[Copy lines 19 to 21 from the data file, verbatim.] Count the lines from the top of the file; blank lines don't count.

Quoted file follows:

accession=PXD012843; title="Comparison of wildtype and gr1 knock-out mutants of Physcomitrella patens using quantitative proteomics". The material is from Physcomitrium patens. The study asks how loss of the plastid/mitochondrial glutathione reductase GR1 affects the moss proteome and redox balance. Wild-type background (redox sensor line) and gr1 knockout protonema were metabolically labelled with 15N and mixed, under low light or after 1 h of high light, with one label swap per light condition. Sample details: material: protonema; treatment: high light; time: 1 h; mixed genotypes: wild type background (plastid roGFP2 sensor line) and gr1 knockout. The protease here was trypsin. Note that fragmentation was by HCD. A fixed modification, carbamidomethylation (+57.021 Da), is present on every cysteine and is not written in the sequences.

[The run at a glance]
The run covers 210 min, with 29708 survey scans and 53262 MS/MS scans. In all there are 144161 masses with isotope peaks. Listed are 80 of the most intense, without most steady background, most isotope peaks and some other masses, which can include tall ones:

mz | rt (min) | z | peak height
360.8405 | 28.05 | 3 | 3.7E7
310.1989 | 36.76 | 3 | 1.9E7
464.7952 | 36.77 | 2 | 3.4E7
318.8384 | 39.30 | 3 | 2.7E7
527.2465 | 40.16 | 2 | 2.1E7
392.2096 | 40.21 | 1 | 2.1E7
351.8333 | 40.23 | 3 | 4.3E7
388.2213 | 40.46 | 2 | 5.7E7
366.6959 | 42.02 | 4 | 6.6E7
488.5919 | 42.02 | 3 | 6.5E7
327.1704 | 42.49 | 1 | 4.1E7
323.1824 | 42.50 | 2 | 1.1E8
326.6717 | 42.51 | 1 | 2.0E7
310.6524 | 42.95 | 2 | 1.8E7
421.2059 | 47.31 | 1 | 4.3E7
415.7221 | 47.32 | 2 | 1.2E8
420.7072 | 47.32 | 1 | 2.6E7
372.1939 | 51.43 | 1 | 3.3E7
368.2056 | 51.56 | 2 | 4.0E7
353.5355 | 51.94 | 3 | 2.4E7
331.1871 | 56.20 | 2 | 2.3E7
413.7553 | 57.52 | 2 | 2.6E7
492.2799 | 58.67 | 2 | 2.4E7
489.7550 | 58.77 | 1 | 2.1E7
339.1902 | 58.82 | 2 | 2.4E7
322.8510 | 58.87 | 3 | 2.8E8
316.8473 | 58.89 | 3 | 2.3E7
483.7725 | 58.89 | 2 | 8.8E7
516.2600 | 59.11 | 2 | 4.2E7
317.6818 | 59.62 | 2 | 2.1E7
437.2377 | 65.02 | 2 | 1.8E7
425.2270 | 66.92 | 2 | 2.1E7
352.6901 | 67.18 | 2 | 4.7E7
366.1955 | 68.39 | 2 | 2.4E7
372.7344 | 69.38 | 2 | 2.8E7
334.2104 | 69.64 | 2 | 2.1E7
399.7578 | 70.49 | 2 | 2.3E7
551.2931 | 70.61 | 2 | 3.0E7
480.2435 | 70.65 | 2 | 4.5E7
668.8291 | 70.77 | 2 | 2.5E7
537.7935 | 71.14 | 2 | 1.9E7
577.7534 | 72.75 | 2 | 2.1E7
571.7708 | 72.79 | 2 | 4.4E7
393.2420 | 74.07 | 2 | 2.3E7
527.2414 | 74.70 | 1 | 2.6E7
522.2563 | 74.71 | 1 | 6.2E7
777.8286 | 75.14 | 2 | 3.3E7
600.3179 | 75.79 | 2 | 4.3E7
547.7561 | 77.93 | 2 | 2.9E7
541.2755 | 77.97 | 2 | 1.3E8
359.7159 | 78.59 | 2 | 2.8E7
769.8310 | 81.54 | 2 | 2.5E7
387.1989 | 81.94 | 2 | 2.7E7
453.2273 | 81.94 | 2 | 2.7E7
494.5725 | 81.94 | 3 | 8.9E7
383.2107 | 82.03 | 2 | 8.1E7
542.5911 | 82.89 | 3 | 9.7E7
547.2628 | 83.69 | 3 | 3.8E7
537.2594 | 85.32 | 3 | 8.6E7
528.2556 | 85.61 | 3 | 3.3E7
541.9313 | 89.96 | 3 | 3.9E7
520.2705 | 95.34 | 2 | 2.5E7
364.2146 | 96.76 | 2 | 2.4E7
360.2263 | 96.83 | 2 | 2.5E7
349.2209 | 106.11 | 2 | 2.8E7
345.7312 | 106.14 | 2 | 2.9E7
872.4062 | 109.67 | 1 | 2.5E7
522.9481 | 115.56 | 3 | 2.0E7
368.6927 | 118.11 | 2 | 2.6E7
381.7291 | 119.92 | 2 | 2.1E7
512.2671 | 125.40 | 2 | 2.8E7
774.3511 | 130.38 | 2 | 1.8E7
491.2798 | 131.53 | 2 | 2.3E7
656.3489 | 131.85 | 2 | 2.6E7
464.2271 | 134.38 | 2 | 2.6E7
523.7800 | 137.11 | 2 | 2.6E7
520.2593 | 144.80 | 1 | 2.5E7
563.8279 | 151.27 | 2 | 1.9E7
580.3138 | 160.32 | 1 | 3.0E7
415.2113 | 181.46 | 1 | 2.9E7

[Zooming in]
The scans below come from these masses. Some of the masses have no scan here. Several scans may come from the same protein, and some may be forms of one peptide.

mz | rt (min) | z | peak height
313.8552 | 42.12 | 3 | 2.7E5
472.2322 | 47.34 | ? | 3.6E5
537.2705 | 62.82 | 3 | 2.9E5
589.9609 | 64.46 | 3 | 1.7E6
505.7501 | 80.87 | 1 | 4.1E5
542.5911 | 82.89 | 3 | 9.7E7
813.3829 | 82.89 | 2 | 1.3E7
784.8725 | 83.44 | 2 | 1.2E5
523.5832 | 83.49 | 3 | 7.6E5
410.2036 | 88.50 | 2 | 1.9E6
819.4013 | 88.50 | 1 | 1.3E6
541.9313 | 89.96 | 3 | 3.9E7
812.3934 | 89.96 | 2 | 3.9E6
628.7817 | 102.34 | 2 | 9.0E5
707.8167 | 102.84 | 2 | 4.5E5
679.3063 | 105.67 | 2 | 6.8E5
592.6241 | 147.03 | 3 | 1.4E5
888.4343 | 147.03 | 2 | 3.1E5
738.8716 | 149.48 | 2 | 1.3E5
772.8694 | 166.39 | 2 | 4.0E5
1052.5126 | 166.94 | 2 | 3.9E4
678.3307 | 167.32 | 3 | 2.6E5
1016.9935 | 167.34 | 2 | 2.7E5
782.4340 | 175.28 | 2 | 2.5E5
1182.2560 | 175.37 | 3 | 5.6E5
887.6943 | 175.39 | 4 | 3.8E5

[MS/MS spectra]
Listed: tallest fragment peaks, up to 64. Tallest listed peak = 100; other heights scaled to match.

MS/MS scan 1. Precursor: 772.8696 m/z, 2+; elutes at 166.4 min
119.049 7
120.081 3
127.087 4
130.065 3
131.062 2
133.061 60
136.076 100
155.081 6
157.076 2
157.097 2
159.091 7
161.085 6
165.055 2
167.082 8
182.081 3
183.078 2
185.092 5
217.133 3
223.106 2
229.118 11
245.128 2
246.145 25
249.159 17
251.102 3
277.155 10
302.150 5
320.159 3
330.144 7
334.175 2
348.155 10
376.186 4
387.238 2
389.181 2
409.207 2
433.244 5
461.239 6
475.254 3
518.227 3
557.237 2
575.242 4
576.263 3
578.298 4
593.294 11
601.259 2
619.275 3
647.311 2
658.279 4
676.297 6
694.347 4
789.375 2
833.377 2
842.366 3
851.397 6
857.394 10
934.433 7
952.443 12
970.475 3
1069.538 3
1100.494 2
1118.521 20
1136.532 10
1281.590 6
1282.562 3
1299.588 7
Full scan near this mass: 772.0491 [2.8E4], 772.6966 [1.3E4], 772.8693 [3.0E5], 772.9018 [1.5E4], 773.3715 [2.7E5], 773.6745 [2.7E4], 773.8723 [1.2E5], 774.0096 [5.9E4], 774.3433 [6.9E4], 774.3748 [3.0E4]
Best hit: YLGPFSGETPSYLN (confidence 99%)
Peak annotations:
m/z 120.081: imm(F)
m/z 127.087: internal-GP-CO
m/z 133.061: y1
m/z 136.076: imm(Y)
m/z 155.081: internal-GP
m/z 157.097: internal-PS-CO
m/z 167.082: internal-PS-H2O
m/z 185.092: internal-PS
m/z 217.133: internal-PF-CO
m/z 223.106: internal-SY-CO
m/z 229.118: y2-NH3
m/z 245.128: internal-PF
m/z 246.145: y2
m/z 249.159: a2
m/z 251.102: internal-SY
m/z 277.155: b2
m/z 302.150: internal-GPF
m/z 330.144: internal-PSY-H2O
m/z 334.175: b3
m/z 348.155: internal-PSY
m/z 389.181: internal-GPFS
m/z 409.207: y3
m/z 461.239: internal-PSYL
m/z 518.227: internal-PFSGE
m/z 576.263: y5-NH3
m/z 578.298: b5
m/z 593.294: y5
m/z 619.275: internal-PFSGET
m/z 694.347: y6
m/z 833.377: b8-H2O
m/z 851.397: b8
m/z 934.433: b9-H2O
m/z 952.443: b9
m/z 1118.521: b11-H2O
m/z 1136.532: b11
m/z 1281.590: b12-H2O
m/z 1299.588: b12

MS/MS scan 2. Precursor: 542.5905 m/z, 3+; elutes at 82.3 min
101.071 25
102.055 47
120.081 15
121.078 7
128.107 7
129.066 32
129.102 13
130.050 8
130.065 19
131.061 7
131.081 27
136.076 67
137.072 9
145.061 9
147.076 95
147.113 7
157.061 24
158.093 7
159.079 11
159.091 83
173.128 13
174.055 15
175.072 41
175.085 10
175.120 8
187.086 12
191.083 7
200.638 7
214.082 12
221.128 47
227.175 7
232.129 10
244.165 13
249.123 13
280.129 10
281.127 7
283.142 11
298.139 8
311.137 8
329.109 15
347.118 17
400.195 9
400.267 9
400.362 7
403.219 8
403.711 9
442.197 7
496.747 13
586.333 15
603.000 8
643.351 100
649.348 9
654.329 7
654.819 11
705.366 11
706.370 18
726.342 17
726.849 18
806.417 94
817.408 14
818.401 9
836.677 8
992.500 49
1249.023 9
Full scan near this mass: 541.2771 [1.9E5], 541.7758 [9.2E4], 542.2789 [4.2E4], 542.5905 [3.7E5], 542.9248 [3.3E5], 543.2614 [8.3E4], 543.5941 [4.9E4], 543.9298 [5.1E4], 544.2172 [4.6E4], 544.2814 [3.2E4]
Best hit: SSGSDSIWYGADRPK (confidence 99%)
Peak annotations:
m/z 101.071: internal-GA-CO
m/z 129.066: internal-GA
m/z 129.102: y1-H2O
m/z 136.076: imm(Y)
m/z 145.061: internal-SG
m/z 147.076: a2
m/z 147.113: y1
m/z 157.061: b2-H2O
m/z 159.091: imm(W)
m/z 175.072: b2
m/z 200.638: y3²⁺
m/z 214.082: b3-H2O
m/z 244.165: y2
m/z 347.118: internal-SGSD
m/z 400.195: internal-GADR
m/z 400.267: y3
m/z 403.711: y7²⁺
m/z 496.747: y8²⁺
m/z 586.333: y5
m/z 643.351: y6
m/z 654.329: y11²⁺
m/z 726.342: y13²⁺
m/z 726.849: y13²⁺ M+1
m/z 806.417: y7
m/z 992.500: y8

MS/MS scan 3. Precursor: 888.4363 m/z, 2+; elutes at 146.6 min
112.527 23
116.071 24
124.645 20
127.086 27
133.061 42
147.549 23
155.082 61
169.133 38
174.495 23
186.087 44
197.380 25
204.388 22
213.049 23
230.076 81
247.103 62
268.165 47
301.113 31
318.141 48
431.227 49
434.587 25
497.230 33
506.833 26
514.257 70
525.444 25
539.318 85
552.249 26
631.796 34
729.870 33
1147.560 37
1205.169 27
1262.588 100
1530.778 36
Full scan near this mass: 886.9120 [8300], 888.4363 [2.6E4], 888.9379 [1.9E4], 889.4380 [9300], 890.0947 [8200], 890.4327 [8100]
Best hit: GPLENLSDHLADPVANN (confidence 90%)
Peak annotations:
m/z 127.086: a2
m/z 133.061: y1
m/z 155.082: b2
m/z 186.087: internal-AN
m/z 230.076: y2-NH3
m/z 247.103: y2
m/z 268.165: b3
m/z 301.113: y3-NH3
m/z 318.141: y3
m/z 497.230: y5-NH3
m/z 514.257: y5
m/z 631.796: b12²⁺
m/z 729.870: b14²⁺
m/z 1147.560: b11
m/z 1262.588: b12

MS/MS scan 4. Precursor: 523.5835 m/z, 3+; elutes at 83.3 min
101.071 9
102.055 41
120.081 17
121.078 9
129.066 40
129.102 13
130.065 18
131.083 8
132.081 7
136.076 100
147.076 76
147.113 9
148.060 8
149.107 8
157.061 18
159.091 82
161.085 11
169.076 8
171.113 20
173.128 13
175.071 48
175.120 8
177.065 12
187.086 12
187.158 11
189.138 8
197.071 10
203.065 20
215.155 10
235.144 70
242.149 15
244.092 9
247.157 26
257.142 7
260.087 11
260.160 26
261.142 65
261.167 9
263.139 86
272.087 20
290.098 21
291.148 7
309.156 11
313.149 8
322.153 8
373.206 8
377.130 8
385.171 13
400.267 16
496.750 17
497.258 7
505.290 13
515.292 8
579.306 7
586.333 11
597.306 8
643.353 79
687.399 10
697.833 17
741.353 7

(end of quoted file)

421.2059 | 47.31 | 1 | 4.3E7
415.7221 | 47.32 | 2 | 1.2E8
420.7072 | 47.32 | 1 | 2.6E7